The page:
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Based on the authority of a resolution adopted by the Indian Legislature, the Central Road Fund (CRF) was formed on 1st March 1929. At that period the consumers of petrol were charged an extra levy of 2.64 paisa per litre (then two Annas per gallon) of petrol to build up this road development fund. 20 per cent of the annual revenue is to be retained as a Central Reserve, from which grants are to be given by the Central Government for meeting expenses on the administration of the road fund, road experiments and research on road and bridge projects of special importance. The balance 80 per cent is to be allotted by the Central Government to-various states based on actual petrol consumption or the levy collected on the sale of petrol. The accounts of the Central Road Fund are maintained by the Accountant General of Central Revenues and the control on the expenditure is exercised by the Roads Wing of Ministry of Transport.
Indian Roads Congress
At the instance of the central government, a semi-official technical body known as Indian Roads Congress (IRC) was formed in 1934. It may be recalled that this was one of the main recommendations made by the Jayakar Committee. The Indian Roads Congress was constituted to provide a forum for regular pooling of experience, technical knowledge and ideas on all matters related to the planning, construction and maintenance of roads in India. The IRC will prepare standard specifications and provide a platform for the expression of professional opinion on matters relating to road engineering including those of organisation and administration. The IRC has played an important role in the formulation of all road development plans in India.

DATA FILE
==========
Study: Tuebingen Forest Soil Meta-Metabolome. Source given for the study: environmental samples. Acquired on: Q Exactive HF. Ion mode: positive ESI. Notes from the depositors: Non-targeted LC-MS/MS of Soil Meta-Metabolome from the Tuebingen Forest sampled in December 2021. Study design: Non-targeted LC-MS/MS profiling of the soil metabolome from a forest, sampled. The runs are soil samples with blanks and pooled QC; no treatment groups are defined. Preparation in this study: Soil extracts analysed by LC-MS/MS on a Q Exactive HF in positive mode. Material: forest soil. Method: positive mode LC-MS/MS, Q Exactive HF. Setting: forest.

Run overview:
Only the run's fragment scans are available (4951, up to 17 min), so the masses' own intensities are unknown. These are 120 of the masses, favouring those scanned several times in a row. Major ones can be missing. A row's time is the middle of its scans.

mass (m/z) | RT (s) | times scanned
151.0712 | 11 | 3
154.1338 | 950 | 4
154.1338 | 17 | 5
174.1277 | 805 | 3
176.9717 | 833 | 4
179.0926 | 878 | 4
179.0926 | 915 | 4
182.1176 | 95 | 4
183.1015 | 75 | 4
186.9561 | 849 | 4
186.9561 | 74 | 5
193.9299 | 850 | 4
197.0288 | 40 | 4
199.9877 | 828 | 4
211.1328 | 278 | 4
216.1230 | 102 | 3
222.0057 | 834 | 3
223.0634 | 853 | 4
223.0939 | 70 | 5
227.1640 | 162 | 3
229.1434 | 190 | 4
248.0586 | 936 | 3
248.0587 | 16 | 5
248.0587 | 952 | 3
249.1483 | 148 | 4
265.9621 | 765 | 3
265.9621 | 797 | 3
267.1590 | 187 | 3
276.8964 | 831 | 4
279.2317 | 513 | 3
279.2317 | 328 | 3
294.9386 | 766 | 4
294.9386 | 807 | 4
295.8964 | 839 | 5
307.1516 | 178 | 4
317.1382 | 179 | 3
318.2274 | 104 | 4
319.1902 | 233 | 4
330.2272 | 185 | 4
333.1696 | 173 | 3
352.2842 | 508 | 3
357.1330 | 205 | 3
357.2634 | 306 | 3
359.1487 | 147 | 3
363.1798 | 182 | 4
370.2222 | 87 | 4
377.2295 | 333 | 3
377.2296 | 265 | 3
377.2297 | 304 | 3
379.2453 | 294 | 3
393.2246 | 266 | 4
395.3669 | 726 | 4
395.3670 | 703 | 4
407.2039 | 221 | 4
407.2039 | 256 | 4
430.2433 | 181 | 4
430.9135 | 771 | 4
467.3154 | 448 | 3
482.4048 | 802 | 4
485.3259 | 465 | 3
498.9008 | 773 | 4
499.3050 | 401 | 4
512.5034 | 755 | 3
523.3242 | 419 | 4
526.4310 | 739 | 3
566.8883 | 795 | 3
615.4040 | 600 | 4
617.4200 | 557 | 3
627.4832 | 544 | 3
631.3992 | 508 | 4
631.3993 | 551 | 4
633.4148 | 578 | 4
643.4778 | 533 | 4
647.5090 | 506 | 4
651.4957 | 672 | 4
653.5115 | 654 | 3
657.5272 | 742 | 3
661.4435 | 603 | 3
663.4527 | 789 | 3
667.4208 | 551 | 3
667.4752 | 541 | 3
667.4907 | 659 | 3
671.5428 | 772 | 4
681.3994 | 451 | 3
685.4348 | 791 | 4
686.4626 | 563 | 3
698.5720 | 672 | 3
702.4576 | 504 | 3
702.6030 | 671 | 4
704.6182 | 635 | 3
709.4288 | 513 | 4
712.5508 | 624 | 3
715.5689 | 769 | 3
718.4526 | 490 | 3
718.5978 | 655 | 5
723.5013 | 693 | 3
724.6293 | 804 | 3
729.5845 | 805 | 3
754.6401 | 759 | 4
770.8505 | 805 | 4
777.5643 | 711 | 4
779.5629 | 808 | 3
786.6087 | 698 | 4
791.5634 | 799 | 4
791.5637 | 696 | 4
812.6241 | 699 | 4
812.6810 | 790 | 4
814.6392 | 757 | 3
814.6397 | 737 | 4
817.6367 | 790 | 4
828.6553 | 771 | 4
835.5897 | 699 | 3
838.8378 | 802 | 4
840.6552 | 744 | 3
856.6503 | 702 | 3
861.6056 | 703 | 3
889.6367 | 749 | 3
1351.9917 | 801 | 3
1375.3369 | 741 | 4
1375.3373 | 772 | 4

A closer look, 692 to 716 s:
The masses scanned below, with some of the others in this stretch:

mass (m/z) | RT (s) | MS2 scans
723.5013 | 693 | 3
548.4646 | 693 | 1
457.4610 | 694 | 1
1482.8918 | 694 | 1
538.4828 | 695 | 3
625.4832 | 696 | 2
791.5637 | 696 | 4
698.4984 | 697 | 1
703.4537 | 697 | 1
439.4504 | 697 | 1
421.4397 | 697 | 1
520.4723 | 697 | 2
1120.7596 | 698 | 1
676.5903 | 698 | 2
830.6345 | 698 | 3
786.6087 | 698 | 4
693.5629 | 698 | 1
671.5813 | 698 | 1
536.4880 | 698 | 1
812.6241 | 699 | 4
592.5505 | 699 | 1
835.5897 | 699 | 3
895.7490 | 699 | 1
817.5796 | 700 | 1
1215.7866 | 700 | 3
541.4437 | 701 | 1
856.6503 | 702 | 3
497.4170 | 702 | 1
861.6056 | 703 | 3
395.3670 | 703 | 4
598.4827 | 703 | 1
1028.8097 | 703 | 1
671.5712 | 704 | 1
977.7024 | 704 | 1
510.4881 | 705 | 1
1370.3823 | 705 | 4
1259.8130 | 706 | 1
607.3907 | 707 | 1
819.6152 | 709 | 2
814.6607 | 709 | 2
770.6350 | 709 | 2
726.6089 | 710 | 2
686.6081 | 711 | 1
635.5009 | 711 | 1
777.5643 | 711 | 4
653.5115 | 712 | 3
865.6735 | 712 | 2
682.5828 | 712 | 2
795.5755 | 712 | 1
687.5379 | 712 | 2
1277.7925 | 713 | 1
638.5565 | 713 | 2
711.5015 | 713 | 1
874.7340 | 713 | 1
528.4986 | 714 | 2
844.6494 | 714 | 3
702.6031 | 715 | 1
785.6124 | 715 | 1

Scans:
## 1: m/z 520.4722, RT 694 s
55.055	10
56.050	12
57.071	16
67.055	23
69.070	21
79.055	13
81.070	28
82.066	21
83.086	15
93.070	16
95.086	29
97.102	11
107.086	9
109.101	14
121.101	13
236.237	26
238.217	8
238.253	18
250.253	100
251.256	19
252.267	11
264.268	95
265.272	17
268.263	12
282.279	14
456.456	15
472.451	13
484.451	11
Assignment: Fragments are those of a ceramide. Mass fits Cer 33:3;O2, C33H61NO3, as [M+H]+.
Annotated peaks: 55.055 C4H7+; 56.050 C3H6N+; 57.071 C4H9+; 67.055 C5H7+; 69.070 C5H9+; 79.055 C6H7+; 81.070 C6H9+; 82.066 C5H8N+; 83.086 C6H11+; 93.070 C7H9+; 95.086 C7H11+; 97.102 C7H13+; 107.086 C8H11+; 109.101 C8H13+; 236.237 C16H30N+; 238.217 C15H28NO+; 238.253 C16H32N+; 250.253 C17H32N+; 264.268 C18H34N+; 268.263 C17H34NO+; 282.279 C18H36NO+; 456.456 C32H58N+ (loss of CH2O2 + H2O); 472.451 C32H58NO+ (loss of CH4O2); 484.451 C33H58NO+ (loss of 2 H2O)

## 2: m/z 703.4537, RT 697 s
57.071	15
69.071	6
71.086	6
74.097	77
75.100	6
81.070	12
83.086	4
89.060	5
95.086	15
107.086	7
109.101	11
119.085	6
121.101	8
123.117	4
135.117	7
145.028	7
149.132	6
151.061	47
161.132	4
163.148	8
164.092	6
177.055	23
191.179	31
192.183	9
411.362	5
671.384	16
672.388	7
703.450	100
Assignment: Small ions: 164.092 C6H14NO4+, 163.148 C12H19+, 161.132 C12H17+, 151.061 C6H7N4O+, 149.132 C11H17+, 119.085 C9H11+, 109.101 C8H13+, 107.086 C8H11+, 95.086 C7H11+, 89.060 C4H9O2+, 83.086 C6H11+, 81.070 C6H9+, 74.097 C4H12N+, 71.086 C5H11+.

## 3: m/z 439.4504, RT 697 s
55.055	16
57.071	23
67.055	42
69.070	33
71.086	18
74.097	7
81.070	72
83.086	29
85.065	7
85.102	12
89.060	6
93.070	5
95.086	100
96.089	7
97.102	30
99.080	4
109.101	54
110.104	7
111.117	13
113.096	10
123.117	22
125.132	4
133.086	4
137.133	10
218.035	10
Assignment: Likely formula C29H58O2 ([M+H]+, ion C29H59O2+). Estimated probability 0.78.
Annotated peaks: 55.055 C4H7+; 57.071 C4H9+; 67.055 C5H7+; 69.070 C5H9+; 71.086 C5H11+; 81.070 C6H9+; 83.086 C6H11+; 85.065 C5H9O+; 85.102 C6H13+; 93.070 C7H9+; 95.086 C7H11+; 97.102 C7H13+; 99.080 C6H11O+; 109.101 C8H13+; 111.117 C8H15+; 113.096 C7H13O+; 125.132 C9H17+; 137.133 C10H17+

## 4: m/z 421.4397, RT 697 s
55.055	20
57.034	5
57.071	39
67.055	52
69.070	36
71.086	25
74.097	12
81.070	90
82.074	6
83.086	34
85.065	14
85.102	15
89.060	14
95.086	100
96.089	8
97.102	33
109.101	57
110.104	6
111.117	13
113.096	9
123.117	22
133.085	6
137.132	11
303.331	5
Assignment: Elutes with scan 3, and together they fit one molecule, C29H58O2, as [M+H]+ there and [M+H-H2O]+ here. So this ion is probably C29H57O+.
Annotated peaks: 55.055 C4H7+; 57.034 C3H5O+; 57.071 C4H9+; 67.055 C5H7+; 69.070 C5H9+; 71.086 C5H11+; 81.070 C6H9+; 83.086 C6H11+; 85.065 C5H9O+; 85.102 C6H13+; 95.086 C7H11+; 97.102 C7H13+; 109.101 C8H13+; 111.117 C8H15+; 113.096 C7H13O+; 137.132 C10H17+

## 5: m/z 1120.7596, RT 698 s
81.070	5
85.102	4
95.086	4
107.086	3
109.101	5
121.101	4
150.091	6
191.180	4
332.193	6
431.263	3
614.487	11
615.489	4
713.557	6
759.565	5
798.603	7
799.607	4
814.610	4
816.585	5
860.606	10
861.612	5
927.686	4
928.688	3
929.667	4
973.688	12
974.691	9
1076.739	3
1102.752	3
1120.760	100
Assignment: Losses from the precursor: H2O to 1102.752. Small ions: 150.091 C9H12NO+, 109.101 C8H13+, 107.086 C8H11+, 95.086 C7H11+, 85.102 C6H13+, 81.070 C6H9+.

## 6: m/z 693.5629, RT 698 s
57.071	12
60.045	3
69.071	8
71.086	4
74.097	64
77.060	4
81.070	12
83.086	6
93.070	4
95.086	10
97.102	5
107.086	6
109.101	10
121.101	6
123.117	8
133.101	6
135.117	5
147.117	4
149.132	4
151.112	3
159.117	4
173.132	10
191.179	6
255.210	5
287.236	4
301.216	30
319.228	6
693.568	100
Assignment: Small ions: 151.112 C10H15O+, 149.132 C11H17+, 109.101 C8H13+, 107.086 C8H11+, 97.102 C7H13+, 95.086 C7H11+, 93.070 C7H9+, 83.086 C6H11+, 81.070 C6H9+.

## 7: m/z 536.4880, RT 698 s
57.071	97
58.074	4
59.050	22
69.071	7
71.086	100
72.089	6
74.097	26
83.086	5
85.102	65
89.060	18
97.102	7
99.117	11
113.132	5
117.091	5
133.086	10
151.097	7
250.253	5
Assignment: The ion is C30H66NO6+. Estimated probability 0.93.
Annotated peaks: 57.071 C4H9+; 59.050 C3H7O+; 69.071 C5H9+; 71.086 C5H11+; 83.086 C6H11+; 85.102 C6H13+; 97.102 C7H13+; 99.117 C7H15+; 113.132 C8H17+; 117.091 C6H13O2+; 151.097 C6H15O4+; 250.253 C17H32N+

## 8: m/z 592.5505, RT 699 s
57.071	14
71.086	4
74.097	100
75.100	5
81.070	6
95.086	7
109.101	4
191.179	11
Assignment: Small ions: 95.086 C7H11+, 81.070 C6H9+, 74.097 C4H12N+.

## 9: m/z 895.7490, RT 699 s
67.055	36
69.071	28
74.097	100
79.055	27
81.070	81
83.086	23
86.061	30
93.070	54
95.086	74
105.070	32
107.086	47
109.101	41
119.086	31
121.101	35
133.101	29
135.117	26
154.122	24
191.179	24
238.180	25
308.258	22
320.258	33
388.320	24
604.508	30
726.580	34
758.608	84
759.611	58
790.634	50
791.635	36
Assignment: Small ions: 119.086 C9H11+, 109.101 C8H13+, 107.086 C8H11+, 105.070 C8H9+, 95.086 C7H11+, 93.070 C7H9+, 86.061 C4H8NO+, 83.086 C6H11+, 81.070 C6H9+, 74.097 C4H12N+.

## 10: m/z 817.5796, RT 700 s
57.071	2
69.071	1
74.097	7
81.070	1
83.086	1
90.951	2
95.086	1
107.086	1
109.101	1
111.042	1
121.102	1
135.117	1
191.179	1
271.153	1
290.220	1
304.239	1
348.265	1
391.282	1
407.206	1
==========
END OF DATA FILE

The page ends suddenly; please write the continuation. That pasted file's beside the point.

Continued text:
In 1939 the Motor Vehicles Act was brought into effect by Government of India to regulate the road traffic in the form of traffic laws, ordinances and regulations. The three phases primarily covered are control of the driver, vehicle ownership and vehicle operation on roads and in the traffic stream. The Motor Vehicle Act has been appended with several ordinances subsequently. The Motor Vehicles Act 1939 was consolidated and revised in the year 1988 and various laws regulating road transport were rationalised. The Motor Vehicle Act – 1988 came into force from July 1989, replacing the 1939 Act. Subsequently, certain provisions of this Act were amended a few times.
Conference and Plan
A conference of the Chief Engineers of all the states and provinces was convened in 1943 by the Government of India at Nagpur, at the initiative of the Indian Roads Congress to finalise the first road development plan for the country as a whole. This is a landmark in the history of road development in India, as it was the first attempt to prepare a co-ordinated road development programme in a planned manner. Thus the ‘First 20-year Road Development Plan’ in India was finalised for the period 1943 to 1963 at the Nagpur Road Conference. Therefore this road development plan is popularly known as ‘Nagpur Road Plan’. The total target road length aimed at the end of this plan period was 16 km per 100 square km area of the country.
In the year 1950, the Central Road Research Institute (CRRI) was started at New Delhi for carrying out research pertaining to road technology. It may be indicated that one of the recommendations of Jayakar Committee report was to set up a central organisation for research and dissemination of information.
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The CRRI is one of the national laboratories of the Council of Scientific and Industrial Research (CSIR). The institute is mainly engaged in carrying out applied research in various aspects of highway engineering and offers technical advice to state governments and the industries on various problems concerning roads.
In 1956 the
‘National Highway Act was passed in the county. Some of the main features of
the act include powers:
- To declare certain selected highways as ‘National Highways’, the responsibility of development and maintenance of which to be with the central government.
- To enter into any land for carrying out surveys.
- To acquire land and take possession of the development of the national highway.
Year Road Development Plan, 1961-81